Mansfield Fox

Law student. Yankees fan. Massive fraggle. Just living the American dream.

Sunday, January 02, 2005

His (Substantially Less) Dark Materials

Earlier this afternoon (indeed, in the most recent post) I mentioned the concern that the film adaptation of The Lion, the Witch and the Wardrobe would ditch the book's Christian core (either to appeal to a wider commercial audience - an argument that the runaway success of The Passion deflated somewhat - or because the wouldn't feel comfortable making a work that aggressively propagandizes for Christianity).

It probably behooves me, therefore, to mention that virtually the identical situation exists with regard to the anti-Narnia, Philip Pullman's His Dark Materials trilogy. It seems* producers of the film adaptations have decided to ditch the anti-religious message of the books. The villain, The Authority, will no longer be God; instead it will be "a representation of 'any arbitrary establishment that curtails the freedom of the individual'".

Now, I've never read the His Dark Materials series. As I've said, contemporary kid-lit leaves me cold. And young-adult fiction in general, truth to tell, and fantasy and science fiction. If you promise not to be scandalized, I'll confess that I quit on Narnia around the time the Dawn Treader approached the End of the World. (And remember, that used to be the third book in the series. Somehow they've been reordered, and it's become the fifth.) Other than Lord of the Rings, fantasy novels never interested me. Some of the stuff that Bradbury or Asimov writes is pretty good, but a lot of even the classic stuff is pretty lame. Let alone contemporary stuff, like TekWar. You'd have to threaten to kill my family to get me to read TekWar. I just think that when people get to be able to read at an adult level they should be reading adult fiction; I can't fathom why anyone who could be reading Frankenstein or Gulliver's Travels would opt instead to read Harry Potter.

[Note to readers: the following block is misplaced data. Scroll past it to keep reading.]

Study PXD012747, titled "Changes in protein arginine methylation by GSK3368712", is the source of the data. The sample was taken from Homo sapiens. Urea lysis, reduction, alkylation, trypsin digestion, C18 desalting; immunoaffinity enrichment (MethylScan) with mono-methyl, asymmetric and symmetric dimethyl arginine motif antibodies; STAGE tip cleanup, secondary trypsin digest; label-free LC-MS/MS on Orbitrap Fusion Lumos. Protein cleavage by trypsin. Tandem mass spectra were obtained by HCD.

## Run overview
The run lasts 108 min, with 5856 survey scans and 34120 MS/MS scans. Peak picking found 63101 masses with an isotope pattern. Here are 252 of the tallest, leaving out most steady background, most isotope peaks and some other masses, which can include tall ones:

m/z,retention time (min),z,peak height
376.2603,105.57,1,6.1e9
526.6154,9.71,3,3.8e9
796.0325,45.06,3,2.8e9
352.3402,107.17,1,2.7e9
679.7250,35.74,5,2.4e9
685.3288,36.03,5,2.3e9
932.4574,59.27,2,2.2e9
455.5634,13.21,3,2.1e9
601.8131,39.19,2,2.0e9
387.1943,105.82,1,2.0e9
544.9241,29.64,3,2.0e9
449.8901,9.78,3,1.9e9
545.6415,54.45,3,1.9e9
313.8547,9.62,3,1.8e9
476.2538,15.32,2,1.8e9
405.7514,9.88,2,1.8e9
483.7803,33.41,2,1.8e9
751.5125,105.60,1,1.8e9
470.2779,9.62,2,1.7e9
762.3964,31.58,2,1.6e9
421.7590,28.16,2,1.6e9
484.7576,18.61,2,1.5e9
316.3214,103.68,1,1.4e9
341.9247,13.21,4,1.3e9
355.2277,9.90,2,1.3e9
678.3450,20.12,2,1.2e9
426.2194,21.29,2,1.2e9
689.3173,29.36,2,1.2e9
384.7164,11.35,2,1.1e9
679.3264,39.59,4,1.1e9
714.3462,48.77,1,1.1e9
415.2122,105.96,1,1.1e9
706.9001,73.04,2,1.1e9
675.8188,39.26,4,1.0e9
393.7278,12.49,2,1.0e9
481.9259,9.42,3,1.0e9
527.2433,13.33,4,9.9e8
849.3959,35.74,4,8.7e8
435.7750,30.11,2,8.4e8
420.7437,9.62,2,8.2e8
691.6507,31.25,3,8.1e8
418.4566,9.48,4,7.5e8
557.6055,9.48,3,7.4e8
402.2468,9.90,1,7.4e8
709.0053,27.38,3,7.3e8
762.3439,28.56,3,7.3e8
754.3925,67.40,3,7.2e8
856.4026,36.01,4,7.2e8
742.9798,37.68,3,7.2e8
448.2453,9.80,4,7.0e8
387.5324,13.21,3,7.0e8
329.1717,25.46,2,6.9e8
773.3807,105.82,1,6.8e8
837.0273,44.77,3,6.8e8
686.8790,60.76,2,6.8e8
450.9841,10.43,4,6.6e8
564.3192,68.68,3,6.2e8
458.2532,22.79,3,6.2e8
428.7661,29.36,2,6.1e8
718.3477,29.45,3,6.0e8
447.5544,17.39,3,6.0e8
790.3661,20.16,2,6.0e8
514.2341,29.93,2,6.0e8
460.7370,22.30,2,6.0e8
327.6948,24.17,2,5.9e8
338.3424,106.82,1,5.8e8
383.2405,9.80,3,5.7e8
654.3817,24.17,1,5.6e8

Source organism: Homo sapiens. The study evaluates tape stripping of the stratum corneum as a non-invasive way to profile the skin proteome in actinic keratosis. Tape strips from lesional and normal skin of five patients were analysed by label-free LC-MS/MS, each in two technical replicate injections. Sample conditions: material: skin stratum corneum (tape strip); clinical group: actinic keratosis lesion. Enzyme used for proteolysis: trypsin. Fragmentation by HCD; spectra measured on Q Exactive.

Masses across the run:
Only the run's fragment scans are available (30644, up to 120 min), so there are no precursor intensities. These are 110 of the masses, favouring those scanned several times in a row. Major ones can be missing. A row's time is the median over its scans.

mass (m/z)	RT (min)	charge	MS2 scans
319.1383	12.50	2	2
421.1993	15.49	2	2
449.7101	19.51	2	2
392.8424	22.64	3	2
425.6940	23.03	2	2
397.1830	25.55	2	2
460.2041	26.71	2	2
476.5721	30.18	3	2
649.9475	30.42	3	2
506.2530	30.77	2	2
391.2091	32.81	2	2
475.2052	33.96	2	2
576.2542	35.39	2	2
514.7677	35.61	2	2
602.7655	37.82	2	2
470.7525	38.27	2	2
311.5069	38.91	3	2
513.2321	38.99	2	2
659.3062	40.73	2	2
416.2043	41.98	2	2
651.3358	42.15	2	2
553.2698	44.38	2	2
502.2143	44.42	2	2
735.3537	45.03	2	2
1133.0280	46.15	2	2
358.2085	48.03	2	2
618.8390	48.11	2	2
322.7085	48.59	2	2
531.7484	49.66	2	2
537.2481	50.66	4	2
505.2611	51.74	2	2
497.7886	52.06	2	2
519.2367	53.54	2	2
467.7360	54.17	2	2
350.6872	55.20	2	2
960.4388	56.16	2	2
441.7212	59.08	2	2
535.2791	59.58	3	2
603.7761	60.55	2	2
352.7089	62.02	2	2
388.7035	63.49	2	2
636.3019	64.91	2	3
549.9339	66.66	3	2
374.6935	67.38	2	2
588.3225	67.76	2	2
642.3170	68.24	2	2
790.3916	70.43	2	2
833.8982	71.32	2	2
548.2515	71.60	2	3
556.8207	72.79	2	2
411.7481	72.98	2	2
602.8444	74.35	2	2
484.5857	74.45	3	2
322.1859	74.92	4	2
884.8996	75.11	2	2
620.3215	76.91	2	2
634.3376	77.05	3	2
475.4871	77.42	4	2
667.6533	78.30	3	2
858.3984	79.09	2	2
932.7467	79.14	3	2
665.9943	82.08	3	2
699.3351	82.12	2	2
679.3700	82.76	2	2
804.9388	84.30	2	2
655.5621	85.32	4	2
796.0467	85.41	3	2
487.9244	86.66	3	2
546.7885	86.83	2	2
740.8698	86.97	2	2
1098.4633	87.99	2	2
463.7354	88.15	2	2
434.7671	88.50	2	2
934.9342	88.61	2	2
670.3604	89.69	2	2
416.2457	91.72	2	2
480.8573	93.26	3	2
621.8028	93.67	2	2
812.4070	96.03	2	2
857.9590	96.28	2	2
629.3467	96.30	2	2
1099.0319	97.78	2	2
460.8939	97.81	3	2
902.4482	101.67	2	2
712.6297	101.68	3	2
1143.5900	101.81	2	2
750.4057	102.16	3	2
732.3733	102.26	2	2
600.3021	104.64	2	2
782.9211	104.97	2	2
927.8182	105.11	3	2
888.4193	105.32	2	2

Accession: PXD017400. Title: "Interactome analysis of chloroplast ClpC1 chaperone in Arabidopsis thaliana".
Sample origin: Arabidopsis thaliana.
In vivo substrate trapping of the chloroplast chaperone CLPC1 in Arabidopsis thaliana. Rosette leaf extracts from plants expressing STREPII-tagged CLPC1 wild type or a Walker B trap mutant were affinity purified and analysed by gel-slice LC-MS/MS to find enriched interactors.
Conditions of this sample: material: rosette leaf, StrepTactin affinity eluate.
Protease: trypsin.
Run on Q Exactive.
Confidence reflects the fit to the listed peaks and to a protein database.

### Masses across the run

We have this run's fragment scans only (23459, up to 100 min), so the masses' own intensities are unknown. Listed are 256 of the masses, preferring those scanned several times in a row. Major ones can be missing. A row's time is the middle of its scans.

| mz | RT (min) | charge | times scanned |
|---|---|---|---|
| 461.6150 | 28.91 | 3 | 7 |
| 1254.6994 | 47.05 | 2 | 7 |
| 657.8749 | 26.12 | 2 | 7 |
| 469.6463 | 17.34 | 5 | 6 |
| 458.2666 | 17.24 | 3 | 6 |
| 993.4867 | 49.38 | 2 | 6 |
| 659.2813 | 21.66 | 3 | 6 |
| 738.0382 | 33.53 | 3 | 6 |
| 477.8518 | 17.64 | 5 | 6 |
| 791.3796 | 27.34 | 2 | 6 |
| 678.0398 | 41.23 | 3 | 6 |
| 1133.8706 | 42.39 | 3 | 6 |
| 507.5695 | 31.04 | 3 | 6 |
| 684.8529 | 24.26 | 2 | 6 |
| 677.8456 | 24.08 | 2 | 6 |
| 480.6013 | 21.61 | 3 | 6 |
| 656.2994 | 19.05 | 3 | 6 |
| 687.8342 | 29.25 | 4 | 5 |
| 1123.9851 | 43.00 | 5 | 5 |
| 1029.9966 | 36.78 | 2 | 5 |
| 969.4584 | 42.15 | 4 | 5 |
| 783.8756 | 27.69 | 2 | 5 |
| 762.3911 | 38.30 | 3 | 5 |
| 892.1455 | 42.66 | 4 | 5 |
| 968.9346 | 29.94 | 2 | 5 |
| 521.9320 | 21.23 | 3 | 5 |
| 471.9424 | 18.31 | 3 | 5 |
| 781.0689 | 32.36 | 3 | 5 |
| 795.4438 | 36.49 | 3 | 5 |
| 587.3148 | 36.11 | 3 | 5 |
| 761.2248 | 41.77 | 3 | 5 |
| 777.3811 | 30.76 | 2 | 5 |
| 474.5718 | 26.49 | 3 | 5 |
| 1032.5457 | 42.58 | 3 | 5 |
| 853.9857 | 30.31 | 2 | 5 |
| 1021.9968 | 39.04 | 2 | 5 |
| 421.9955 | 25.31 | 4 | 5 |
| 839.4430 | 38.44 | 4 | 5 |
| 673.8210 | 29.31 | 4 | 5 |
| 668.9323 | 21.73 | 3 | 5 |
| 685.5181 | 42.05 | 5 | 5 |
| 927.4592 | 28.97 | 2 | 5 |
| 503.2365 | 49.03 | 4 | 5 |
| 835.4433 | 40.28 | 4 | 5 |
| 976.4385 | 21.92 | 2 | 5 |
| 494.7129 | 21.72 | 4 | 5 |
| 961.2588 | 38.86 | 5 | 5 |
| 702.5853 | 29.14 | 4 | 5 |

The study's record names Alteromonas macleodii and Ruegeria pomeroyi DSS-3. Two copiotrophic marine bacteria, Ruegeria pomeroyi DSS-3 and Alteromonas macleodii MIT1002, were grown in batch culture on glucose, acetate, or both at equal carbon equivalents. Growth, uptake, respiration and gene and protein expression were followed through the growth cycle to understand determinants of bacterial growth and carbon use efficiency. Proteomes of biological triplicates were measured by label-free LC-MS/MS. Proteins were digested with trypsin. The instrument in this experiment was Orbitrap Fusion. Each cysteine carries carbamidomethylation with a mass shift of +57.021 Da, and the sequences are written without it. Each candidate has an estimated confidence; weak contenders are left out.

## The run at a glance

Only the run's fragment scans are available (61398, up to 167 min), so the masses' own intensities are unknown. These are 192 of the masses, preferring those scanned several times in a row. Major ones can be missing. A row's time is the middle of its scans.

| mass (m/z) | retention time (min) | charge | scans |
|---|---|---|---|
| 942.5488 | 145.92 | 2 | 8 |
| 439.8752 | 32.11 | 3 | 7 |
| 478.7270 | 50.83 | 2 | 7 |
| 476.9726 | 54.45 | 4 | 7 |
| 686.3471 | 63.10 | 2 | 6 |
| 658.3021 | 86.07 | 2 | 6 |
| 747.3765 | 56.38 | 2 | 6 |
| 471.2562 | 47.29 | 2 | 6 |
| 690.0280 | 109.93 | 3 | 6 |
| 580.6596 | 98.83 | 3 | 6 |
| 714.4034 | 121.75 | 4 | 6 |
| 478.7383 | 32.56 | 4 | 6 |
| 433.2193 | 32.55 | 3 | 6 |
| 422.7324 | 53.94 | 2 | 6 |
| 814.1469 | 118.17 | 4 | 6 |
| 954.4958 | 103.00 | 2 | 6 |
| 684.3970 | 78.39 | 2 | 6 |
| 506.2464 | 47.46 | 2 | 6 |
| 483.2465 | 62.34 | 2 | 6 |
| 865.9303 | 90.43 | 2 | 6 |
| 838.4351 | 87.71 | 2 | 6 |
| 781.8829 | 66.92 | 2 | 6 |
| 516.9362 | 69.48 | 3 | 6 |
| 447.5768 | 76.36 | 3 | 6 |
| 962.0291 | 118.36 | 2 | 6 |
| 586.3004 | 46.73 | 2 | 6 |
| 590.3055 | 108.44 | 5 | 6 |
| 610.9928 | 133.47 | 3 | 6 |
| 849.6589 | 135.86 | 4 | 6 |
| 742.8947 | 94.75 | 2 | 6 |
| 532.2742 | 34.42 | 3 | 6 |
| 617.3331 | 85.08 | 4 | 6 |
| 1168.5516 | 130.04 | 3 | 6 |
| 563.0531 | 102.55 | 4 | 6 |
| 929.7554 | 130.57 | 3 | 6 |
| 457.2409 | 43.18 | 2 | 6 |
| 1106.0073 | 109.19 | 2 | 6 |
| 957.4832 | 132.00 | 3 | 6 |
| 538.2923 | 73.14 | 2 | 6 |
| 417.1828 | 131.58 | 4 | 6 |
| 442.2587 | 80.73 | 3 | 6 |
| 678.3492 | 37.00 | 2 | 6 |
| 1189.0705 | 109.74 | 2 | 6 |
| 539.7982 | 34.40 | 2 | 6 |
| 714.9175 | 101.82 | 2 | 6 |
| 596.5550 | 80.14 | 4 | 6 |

Anyway, the point is: I don't have a lot personally invested in whether His Dark Materials is or is not faithfully adapted. On one hand, it seems like an extraordinarily silly idea. Why adapt the series if you're going to rip the heart out? This seems particularly true when the work (like Narnia and - I assume - His Dark Materials) is explicitly polemical. On the other hand, people don't make movies, particularly big-budget epics, for their health. They do it to make money. And it's not crazy to think that a country that made a huge success of "The Passion" might not flock to a movie with a "God is your enemy" subtext. On the other other hand (or am I back on the first hand?) it sounds like unless they change the plot pretty dramatically the subtext - that The Authority is a cipher for God - will be pretty clear. Does anyone really think they'll avoid boycotts and controversy simply by not making the connection explicit? All they've done is piss off Pullman fans and atheists, without likely pleasing any Bible Belt types.

So, final verdict: the producers of His Dark Materials learned too well the obvious lesson of The Passion (that there's a big market for orthodox Christian movies) and not well enough the more subtle one (that audiences are drawn to movies that don't pull punches and have an authentic vision). The pre-Passion conventional wisdom was that a movie entirely in Aramaic and Latin that depicted the suffering and death of Jesus in excruciating detail would surely flop, that Gibson was throwing away a huge chunk of his money. But Mel pressed on and made the movie he wanted to make, and people responded to that. If Mel had taken the safe route and made Just Another Jesus Movie, a standard Greatest Story Ever Told number about a gentle teacher with a message of peace and brotherhood, does anyone really think it would have been a runaway hit? Now, I don't know if there's a market out there for a movie about how God is a malicious tyrant. But I suspect you could drum up a pretty decent crowd off of the controversy. (Heck, I'd go.) At least, a bigger crowd than you could get with a generic movie about dimension-hopping British schoolchildren.

On an only vaguely related point: I'm actually a distant civil relation of Chris Weitz, the producer who just stepped down from the project (but will stay on as a writer). He is the son by a subsequent marriage of the husband by a previous marriage of my stepmother's mother. (You may want to get a pen and paper.) We met, briefly, years ago, at a wedding. I'm not a big fan of his movies, which include the recently released In Good Company, although Antz, which he co-wrote with his brother, is somewhat amusing. I mention this for no other reason than to name-drop and brag, which, this being my blog, I can do as often as I please.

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